Excerpt from visualcapitalist.com
Over the last 200 years, how we’ve gotten our energy has changed drastically.
These changes were driven by innovations like the steam engine, oil lamps, internal combustion engines, and the wide-scale use of electricity. The shift from a primarily agrarian global economy to an industrial one called for new sources to provide more efficient energy inputs.
The current energy transition is powered by the realization that avoiding the catastrophic effects of climate change requires a reduction in greenhouse gas emissions. This infographic provides historical context for the ongoing shift away from fossil fuels using data from Our World in Data and scientist Vaclav Smil.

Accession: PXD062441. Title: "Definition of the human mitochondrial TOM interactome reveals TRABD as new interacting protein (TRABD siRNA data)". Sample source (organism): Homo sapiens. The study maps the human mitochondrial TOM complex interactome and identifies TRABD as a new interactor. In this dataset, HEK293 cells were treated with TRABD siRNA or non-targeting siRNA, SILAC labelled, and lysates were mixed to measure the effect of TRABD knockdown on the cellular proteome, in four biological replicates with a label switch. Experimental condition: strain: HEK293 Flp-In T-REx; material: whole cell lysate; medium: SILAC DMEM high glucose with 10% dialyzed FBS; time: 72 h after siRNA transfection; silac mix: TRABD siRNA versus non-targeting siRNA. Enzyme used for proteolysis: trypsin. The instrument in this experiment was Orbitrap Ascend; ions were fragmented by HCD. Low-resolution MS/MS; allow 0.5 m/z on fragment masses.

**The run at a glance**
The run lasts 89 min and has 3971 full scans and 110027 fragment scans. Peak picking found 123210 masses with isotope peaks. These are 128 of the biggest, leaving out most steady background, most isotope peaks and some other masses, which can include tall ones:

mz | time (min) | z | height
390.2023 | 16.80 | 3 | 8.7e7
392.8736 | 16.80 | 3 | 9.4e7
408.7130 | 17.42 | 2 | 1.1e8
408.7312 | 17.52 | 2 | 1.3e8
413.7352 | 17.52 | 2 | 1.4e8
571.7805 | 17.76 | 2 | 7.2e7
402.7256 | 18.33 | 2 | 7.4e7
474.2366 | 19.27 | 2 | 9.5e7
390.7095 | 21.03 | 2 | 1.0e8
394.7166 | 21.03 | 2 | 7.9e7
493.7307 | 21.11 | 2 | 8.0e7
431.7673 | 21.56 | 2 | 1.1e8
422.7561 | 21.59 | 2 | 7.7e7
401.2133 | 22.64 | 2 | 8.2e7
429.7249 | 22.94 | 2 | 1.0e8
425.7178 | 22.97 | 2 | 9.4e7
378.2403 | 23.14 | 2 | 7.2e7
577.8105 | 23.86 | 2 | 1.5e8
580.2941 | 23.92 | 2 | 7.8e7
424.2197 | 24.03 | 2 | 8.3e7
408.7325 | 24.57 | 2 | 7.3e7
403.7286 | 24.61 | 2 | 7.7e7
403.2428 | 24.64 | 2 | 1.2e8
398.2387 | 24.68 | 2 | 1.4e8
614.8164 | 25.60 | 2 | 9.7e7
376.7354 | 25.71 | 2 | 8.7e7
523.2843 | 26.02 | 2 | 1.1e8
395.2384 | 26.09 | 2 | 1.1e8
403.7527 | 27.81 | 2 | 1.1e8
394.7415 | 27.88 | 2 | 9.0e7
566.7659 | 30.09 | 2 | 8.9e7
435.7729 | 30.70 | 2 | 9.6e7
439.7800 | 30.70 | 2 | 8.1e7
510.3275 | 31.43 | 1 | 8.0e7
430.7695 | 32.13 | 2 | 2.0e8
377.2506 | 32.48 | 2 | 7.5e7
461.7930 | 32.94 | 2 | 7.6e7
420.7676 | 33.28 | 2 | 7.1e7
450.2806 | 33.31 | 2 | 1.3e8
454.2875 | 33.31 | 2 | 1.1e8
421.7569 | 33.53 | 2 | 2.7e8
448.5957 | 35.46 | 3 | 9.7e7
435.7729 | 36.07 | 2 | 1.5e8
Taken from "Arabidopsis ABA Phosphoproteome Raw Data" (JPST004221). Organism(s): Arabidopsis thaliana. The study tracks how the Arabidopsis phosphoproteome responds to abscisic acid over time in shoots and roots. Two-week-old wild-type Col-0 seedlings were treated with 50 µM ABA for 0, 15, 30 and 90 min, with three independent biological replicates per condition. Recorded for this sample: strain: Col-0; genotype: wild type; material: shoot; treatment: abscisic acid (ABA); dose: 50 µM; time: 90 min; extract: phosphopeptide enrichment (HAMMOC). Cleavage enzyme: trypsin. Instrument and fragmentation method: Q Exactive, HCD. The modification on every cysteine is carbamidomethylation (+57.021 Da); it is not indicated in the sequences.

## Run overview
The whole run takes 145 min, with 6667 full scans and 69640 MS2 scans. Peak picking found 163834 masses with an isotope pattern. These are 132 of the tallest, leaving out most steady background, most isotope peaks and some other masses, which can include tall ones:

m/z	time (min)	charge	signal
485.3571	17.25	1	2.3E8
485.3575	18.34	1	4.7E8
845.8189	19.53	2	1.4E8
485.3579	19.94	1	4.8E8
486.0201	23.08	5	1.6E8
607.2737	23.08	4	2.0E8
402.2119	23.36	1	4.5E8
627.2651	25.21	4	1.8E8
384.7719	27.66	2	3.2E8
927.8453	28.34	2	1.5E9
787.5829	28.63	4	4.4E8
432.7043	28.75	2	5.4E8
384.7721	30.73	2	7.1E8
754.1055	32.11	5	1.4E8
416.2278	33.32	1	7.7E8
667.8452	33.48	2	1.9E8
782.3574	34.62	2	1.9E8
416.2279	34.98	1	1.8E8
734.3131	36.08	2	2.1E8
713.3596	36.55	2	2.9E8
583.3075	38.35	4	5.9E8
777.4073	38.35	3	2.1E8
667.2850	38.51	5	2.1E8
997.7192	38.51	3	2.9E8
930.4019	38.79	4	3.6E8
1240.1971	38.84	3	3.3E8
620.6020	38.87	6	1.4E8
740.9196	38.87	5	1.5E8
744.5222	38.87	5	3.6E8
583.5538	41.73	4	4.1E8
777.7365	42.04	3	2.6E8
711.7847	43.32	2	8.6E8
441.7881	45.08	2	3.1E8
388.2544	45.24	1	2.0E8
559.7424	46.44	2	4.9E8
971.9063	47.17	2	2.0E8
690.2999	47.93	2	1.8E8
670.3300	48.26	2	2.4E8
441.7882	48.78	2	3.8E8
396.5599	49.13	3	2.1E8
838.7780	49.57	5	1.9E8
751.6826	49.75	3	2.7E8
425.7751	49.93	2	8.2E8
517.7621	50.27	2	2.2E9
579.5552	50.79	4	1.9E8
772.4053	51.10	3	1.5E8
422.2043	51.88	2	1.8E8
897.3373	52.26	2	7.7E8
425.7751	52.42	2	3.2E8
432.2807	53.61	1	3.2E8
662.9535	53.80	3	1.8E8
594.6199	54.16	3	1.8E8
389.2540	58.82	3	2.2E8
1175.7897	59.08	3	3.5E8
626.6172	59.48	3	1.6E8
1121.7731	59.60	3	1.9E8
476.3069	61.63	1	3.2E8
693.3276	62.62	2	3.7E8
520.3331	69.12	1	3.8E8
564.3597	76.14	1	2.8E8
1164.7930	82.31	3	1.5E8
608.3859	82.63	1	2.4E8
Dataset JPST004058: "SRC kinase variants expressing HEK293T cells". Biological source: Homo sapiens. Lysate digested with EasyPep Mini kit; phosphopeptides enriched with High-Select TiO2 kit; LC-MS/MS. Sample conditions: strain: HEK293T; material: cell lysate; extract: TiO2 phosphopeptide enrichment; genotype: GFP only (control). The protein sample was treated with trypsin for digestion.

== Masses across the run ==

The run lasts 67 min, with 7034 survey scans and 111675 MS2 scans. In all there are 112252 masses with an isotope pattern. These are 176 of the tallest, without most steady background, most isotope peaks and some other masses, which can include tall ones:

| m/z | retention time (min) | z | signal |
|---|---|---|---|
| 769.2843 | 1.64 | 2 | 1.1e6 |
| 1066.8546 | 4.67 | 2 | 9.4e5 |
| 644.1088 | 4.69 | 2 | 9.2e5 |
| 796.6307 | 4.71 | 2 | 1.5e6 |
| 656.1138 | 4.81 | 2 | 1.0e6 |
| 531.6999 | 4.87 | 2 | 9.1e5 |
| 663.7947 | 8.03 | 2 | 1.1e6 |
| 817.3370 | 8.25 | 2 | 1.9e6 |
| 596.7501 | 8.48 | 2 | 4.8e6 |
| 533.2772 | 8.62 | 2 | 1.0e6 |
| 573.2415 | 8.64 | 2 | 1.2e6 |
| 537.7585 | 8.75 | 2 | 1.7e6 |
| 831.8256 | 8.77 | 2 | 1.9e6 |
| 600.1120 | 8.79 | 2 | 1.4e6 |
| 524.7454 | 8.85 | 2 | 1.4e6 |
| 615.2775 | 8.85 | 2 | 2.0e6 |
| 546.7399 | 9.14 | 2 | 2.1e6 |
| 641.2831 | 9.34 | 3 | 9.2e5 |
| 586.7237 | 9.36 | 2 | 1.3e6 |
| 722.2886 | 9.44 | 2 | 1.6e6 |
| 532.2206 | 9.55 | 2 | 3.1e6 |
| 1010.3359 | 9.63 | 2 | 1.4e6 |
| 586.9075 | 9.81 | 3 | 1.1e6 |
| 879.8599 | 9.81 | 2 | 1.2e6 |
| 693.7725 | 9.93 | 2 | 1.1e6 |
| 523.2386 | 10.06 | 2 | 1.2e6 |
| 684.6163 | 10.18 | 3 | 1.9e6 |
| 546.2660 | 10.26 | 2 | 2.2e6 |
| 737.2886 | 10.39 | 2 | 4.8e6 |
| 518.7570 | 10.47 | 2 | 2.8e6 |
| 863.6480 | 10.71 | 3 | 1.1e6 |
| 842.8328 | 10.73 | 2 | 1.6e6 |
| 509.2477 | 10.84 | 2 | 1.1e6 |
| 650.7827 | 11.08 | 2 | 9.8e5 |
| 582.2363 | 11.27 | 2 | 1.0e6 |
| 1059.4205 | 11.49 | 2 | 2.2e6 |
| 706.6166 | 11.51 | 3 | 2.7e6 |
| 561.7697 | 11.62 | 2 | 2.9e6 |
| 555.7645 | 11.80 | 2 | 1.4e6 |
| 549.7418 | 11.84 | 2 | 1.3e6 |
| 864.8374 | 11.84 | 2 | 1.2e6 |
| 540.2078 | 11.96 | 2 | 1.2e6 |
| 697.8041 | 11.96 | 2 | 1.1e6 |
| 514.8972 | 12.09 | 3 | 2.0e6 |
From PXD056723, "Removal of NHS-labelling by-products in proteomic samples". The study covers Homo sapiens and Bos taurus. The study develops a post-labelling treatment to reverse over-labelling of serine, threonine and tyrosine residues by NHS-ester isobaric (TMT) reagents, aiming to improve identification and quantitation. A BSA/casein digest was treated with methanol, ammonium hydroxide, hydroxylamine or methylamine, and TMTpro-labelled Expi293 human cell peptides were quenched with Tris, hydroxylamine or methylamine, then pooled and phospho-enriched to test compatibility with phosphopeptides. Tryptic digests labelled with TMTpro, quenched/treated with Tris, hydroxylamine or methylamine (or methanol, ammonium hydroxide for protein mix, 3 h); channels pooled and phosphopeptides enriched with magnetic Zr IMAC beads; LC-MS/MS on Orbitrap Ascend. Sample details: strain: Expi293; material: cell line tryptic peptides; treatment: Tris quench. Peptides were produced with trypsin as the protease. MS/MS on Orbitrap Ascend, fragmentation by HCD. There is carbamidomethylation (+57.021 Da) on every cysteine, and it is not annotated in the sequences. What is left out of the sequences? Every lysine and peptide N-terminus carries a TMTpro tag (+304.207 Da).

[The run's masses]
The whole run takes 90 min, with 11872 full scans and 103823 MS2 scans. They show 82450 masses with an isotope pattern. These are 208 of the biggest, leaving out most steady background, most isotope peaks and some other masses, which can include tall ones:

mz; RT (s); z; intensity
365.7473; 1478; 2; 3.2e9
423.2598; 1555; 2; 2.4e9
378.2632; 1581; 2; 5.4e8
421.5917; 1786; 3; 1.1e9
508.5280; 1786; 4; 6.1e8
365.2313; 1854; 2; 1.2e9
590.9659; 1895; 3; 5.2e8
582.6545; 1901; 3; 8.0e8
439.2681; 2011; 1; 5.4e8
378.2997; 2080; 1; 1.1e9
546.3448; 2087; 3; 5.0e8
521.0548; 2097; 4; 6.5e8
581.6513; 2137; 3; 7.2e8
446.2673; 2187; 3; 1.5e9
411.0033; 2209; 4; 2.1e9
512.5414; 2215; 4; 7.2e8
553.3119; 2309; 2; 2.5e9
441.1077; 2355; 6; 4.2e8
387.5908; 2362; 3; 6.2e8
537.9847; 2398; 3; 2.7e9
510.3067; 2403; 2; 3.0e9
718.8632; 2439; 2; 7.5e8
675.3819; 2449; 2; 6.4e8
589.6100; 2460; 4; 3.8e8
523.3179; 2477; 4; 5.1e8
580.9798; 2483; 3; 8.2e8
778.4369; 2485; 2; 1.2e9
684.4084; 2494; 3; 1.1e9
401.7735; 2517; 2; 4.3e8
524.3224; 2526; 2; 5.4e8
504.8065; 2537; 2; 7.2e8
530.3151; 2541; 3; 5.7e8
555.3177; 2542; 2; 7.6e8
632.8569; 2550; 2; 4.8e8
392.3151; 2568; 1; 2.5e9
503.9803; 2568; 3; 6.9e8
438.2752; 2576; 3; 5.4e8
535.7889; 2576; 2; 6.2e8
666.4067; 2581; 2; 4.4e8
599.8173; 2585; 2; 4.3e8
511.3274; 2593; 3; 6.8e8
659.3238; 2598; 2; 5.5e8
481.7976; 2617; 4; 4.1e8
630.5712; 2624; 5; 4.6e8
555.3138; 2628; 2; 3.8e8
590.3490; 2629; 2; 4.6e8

Coal and the First Energy Transition
Before the Industrial Revolution, people burned wood and dried manure to heat homes and cook food, while relying on muscle power, wind, and water mills to grind grains. Transportation was aided by using carts driven by horses or other animals.
In the 16th and 17th centuries, the prices of firewood and charcoal skyrocketed due to shortages. These were driven by increased consumption from both households and industries as economies grew and became more sophisticated.
Consequently, industrializing economies like the UK needed a new, cheaper source of energy. They turned to coal, marking the beginning of the first major energy transition.